Kids of incarcerated parents helped through tomato plant sale

Kids of incarcerated parents helped through tomato plant sale
The tomatoes come in 47 varieties. (Source KSWO)
The tomatoes come in 47 varieties. (Source KSWO)
(Source KSWO)
(Source KSWO)

MEDICINE PARK, OK (KSWO) -A Medicine Park man is looking to change the lives of children of incarcerated parents, one tomato plant at a time.

"Orange tomatoes, yellow tomatoes, gold tomatoes, sweet tomatoes, tart tomatoes…you name it, we've got your tomato," said Steve Miller.

Miller has been cultivating 1,400 tomato plants in Medicine Park at his own expense for the past few months. The money he raises will help fund "Life skills rock," a Marie Detty program in Lawton.

After spending 27 years in the public school system and in youth ministry, he has seen kids go through tough times when they are missing one or both parents and wants to be able to give them a helping hand. Miller says there are approximately 100 children with incarcerated parents in Lawton Public Schools.

Miller says when you get to the heart of it all, he wants the children of incarcerated parents to know they have people in the community willing to help them.

"There's a group of kids out there that you can reach and you can help. When their families are missing a father, missing a mother, things like that it's rough. But when it is because they are a child of an incarcerated parent, give them all the help you can," Miller said.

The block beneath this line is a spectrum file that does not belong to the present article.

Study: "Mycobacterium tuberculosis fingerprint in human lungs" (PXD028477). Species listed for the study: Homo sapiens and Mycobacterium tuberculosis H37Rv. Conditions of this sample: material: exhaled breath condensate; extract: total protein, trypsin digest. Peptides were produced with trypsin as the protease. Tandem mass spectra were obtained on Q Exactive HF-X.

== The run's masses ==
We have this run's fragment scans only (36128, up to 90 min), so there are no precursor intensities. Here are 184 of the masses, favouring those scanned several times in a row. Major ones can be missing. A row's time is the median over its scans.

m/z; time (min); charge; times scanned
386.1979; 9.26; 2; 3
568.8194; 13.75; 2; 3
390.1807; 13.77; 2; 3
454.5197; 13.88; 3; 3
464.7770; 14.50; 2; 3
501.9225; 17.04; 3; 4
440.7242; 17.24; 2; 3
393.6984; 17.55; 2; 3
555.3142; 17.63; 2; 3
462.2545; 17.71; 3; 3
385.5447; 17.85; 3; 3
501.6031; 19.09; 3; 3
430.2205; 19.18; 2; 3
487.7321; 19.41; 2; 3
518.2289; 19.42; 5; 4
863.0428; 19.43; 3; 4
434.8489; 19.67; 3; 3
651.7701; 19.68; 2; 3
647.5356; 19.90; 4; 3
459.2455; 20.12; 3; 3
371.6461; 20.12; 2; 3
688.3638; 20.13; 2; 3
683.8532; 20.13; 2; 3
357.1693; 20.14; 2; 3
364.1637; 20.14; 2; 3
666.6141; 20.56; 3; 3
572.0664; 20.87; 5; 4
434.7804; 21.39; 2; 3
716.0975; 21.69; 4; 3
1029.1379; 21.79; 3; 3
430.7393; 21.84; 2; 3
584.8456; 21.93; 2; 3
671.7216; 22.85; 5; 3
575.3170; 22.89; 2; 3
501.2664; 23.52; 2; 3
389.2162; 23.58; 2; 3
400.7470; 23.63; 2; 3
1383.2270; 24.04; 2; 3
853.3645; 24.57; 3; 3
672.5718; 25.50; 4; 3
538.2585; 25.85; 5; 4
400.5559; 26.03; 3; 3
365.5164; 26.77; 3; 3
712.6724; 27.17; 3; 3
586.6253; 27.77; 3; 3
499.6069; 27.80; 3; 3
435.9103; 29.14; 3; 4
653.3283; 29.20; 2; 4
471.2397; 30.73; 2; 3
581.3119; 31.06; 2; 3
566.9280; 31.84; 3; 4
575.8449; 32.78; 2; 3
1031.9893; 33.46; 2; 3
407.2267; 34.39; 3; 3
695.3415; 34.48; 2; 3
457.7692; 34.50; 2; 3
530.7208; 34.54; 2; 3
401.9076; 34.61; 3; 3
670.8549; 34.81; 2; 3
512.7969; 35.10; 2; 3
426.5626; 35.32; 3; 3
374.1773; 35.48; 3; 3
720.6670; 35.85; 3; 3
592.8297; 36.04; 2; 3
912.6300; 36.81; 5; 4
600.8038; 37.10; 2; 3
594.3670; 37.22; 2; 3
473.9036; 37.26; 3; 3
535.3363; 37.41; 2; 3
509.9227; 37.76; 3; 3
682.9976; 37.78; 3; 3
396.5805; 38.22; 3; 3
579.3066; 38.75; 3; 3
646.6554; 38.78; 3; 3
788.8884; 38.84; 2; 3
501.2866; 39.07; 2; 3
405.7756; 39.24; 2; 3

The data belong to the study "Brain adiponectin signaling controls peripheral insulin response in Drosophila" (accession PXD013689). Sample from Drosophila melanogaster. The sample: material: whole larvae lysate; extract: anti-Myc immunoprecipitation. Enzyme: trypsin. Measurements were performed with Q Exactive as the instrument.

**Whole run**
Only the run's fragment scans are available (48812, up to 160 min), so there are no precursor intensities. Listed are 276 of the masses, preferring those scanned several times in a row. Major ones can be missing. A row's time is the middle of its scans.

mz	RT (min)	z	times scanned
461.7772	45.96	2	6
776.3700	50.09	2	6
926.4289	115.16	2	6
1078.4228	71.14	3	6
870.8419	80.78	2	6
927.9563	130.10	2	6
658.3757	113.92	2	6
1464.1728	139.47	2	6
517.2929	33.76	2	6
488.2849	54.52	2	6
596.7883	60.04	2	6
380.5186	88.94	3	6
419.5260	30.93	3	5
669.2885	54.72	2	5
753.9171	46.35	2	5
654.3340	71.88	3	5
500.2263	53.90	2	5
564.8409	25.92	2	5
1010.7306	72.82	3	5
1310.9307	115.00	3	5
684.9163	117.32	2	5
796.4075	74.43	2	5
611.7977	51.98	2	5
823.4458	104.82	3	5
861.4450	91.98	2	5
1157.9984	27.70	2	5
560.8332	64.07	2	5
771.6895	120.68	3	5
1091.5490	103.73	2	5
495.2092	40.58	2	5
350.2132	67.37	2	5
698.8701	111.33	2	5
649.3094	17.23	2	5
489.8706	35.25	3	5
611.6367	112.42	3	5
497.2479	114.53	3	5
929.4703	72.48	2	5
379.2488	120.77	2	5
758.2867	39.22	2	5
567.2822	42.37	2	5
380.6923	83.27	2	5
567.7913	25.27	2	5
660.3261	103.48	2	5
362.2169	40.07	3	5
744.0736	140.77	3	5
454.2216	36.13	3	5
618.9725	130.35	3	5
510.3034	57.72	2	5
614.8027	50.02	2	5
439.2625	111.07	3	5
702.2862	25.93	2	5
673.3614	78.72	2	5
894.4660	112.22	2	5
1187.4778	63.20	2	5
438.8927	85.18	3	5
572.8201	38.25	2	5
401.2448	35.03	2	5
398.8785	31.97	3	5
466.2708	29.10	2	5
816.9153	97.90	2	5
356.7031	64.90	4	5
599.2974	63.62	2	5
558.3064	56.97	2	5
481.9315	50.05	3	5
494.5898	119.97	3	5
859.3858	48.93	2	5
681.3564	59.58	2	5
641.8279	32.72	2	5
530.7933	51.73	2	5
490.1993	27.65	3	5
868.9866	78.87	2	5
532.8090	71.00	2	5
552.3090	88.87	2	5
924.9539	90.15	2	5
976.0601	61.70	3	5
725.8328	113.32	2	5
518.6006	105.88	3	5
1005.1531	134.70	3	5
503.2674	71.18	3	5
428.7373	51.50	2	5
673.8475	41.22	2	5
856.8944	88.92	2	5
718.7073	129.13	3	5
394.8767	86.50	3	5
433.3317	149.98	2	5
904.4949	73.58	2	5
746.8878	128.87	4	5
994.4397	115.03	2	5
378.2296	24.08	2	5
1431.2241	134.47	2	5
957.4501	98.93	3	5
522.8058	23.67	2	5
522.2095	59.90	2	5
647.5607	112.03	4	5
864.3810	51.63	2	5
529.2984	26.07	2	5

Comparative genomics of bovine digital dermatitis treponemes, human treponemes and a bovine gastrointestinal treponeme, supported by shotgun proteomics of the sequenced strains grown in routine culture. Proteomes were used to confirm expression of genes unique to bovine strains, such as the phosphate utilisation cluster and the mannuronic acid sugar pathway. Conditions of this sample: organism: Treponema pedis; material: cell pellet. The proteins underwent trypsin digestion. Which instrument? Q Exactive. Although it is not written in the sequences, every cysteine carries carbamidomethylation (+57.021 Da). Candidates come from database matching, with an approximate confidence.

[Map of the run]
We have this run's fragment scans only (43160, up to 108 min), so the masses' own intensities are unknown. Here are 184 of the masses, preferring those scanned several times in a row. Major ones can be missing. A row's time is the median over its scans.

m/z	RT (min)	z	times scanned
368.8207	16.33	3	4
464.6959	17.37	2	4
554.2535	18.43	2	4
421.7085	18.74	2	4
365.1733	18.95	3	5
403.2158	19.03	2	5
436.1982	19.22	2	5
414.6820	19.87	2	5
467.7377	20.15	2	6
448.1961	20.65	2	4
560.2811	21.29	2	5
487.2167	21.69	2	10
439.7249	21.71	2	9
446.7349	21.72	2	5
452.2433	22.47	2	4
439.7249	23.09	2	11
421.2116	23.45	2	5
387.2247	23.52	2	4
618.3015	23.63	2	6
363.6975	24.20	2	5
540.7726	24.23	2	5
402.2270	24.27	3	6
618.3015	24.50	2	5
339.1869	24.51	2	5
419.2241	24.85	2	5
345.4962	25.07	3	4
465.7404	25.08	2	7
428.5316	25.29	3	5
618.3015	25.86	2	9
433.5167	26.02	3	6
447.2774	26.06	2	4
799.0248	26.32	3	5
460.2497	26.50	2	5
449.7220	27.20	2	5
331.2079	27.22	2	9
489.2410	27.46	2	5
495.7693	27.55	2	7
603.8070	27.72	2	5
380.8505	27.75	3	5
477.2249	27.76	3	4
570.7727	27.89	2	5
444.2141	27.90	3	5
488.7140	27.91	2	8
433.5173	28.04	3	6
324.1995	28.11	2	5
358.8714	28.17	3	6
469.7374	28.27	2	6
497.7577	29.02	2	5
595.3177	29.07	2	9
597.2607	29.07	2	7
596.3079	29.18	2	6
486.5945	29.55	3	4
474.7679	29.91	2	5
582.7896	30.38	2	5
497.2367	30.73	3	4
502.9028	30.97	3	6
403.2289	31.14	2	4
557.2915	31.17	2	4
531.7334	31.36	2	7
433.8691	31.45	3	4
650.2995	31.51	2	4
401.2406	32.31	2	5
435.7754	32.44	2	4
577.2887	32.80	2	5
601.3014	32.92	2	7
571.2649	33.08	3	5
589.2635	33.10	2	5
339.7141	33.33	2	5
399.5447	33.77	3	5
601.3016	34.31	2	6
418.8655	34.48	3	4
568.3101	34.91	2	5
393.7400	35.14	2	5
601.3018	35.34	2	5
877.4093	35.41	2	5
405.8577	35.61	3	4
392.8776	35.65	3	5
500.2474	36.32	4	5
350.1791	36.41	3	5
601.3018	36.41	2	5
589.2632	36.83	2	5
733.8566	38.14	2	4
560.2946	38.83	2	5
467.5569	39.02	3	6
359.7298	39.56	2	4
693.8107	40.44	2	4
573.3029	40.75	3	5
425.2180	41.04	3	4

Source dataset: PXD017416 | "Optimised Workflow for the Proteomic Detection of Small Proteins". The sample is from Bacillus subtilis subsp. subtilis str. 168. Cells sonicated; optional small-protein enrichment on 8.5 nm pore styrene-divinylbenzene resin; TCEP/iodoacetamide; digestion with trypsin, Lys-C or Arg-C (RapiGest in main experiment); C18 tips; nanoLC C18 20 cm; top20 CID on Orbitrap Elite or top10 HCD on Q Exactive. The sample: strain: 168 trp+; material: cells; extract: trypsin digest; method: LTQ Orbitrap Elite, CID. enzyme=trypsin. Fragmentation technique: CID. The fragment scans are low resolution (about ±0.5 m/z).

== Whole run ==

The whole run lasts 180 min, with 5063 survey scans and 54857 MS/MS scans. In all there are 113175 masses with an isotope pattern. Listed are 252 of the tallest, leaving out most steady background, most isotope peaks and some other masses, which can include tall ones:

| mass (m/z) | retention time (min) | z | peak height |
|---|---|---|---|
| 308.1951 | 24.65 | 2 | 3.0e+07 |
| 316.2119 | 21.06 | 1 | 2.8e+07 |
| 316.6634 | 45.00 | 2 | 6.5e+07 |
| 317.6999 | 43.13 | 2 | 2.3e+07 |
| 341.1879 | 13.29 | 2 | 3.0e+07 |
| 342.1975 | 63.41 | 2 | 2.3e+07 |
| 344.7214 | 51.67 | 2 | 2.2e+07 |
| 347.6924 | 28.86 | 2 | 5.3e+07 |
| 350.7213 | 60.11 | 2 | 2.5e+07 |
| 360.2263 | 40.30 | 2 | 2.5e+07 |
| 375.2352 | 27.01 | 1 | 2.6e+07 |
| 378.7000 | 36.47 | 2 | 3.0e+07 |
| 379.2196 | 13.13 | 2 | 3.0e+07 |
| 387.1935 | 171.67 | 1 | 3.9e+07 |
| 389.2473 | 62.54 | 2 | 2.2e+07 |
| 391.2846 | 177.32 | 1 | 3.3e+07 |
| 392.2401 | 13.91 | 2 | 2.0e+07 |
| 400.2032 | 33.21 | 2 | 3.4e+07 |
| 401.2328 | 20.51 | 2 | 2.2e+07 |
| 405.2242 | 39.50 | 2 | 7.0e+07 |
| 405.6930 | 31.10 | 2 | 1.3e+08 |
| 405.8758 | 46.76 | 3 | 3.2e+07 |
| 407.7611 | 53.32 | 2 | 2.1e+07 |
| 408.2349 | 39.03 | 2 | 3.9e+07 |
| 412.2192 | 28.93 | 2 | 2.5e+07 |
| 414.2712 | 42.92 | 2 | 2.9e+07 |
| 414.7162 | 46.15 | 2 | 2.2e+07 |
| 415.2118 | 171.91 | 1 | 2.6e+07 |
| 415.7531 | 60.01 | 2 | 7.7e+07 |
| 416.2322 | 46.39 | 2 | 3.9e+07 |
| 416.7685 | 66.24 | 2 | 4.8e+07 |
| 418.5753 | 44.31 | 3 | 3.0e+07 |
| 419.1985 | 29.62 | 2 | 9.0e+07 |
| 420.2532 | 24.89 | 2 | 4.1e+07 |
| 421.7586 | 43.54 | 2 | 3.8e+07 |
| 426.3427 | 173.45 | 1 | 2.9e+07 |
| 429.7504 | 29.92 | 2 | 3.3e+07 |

Miller hopes by planting these tomato seeds, it will be a worthwhile investment into those children's future.

"Seed-faith money. It started with seeds and started with potting soil, and all of our pots are recycled and so the sunshine was free, but other than that there has been quite a bit of work going into them," Miller explained.

While he does much of the work on his own, he also employs the help of several kids; all volunteers like 5-year-old Cooper El Kouri. He is not the child of an incarcerated parent, but enjoys helping out nonetheless.

"Put the dirt in there and help him plant them," Kouri said.

Miller says each time they move a plant into the sunshine, they pray for the kids and hope they get just as much care as these plants.

"They have not just stayed in the greenhouse. We move them in and out and in and out and in and out so they would catch all the natural sunlight that they could and the results are some huge very healthy plants," Miller said.

Miller says he believes the kids deserve all the help they can get.

"We want them to be able to make decisions correctly and have a positive future. Set some goals for their life. Just because something is missing in one area doesn't mean you can't overcome and be anything that you feel like you need to be," Miller said.

If you like tomatoes, you won't want to miss this sale. The heirloom tomatoes come in 47 varieties from 14 countries.

The sale will take place Saturday, April 16, at Word Alive Church on Southwest 'A' Avenue across from McDonald's. They'll be out there selling plants from 10 a.m. until 2 p.m.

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